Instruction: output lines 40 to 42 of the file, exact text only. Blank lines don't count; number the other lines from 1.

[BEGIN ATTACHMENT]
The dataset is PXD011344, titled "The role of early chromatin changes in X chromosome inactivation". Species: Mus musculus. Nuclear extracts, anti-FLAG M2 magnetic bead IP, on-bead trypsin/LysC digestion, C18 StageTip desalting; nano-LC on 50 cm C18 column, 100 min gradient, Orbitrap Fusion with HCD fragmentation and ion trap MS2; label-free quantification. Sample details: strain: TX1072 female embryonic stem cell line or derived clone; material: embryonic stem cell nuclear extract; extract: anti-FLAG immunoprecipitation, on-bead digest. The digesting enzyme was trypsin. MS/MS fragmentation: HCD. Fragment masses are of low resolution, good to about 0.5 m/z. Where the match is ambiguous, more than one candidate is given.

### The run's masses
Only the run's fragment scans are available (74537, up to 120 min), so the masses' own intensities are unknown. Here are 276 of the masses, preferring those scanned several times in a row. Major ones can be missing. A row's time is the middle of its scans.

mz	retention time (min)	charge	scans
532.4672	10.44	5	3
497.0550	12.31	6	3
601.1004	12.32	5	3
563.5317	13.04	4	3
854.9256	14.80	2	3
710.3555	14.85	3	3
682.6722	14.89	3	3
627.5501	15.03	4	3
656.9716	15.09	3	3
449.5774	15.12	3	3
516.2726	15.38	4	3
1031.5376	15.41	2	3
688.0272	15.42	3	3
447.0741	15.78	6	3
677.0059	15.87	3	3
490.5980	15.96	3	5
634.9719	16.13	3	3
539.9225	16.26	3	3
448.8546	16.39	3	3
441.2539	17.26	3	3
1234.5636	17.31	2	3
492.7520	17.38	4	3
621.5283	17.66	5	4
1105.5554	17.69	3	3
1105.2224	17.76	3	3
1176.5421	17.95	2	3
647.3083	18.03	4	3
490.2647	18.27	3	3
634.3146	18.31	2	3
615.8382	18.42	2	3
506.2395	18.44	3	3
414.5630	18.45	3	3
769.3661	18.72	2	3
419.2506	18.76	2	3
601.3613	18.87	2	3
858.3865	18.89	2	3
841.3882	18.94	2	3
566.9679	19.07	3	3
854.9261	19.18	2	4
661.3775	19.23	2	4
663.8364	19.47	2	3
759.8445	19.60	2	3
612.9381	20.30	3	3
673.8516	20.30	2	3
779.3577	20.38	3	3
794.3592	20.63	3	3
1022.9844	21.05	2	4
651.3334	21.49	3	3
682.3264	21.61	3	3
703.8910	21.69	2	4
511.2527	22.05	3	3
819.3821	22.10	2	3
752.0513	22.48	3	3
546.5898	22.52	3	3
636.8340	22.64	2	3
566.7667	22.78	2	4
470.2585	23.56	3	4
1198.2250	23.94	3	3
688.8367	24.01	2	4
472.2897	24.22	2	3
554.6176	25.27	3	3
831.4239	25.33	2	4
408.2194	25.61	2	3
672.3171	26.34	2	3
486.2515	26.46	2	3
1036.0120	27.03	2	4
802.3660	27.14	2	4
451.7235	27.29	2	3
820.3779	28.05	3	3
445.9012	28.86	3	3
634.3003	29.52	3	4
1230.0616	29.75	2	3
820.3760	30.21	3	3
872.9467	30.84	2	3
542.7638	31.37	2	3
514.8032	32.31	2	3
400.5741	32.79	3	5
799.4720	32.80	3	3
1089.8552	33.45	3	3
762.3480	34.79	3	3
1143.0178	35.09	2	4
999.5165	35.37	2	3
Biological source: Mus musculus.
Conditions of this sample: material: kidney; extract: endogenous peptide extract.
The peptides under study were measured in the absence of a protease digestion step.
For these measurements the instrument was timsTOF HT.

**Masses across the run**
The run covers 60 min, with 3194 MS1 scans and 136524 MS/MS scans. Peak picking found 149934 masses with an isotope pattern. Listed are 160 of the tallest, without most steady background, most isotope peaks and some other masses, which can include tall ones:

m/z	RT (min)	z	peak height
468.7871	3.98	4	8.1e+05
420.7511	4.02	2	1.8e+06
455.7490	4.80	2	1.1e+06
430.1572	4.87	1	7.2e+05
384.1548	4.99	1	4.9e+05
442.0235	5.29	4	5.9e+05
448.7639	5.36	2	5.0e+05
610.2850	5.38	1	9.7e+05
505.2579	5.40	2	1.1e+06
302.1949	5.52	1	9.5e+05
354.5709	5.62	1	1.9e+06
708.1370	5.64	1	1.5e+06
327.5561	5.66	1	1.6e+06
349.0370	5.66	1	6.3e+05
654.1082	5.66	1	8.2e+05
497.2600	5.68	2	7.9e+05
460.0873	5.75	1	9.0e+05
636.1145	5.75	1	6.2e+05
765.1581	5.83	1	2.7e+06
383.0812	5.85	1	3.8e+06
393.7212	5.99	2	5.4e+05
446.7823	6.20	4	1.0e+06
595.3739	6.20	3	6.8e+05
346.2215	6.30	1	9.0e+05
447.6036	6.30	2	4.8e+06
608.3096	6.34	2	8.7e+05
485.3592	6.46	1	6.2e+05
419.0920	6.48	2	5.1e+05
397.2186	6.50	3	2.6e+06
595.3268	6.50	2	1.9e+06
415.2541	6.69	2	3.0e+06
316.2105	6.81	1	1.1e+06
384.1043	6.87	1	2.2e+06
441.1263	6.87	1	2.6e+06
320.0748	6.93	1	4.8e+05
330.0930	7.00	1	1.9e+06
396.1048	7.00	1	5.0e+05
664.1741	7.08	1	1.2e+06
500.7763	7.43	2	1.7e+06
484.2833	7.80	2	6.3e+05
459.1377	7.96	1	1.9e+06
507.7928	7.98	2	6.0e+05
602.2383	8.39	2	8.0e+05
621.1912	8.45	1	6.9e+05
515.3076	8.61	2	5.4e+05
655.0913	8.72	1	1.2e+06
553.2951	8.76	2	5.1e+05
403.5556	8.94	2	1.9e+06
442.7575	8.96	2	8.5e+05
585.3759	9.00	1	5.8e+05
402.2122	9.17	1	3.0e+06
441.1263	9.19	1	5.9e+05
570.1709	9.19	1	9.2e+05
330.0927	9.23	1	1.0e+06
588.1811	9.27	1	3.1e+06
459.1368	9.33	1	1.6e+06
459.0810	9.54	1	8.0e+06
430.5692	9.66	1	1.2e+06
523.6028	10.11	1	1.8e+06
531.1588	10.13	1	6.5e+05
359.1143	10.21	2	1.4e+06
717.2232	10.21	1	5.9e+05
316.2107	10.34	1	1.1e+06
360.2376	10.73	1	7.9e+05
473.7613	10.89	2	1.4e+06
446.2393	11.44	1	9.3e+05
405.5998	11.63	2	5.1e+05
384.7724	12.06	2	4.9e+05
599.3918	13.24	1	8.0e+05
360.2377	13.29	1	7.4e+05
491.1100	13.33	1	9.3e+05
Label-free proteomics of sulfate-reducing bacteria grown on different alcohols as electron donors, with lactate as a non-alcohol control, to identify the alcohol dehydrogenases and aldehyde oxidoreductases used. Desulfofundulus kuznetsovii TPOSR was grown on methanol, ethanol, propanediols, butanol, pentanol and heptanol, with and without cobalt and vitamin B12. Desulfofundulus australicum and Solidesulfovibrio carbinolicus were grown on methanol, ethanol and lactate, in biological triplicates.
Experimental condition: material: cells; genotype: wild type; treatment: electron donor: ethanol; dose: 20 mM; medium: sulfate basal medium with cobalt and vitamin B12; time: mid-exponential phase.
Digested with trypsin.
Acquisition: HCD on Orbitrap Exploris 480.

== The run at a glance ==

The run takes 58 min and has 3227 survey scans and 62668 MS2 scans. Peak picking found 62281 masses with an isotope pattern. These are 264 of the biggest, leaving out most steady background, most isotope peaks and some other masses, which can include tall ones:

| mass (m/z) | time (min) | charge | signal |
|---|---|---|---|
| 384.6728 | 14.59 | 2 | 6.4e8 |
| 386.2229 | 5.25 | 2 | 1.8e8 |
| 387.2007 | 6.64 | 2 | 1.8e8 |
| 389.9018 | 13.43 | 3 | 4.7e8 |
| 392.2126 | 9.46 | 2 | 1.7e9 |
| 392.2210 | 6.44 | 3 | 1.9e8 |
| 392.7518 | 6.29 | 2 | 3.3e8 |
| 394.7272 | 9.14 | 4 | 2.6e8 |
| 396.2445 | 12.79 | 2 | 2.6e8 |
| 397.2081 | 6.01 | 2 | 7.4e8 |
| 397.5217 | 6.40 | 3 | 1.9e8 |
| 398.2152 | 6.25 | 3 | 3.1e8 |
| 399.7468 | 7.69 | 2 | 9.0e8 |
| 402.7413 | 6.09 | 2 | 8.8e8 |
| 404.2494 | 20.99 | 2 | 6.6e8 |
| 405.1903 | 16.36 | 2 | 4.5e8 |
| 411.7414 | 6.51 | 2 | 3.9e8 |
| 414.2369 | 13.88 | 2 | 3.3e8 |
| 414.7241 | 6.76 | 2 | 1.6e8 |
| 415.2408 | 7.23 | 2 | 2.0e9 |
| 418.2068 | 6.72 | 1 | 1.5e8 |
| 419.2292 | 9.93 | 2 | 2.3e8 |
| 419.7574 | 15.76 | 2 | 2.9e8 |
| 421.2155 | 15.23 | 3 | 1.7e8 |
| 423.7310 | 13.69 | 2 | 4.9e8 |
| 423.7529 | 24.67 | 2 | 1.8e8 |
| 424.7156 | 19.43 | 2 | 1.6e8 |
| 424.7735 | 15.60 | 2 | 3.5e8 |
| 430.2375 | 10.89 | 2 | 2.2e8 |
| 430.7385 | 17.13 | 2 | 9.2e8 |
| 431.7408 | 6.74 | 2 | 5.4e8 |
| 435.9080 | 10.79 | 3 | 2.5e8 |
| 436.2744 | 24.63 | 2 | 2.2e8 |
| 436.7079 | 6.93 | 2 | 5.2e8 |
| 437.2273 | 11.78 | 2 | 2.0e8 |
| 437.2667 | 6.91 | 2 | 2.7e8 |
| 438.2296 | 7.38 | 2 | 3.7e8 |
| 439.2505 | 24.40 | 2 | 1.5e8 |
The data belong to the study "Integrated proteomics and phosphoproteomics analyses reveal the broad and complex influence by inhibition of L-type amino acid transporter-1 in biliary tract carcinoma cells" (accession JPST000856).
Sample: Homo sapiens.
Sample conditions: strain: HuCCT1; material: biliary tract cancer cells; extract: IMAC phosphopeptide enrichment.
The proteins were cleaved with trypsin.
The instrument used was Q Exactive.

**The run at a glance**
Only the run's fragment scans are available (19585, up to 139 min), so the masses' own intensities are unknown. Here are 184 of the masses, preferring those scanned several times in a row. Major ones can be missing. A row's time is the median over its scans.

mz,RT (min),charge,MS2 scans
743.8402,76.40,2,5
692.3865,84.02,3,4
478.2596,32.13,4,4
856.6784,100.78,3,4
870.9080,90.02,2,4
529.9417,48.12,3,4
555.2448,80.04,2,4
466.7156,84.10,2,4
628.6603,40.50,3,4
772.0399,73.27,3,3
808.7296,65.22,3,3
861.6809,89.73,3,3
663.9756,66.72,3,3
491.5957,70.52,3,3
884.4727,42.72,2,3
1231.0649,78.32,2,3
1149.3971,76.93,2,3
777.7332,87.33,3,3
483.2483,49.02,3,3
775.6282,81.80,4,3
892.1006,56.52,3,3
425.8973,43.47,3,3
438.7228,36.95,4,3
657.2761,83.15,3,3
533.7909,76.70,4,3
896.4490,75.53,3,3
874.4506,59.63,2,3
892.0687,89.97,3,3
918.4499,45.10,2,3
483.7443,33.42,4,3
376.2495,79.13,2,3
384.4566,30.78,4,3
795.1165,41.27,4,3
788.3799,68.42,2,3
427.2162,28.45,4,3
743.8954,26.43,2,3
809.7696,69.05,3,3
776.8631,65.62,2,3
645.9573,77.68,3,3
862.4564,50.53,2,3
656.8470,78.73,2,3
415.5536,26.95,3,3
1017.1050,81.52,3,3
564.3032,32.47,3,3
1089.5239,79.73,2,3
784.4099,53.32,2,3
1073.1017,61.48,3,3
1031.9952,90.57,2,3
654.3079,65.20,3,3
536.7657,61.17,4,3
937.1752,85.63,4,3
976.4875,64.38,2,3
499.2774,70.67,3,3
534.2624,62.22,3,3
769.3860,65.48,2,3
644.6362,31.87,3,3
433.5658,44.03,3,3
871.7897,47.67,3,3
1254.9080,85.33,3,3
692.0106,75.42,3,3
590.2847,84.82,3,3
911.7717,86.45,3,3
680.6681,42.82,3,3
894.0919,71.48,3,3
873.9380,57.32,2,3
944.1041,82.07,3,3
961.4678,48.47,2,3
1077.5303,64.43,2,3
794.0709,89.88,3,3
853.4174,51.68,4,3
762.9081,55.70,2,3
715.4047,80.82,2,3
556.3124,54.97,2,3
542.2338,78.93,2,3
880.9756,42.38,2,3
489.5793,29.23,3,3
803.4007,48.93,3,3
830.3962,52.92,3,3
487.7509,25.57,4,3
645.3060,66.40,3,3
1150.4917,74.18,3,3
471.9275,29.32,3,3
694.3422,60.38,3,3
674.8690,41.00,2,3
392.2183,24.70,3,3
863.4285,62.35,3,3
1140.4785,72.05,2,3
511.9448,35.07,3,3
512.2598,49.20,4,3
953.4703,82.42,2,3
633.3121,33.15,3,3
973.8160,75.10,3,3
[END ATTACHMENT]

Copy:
858.3865	18.89	2	3
841.3882	18.94	2	3
566.9679	19.07	3	3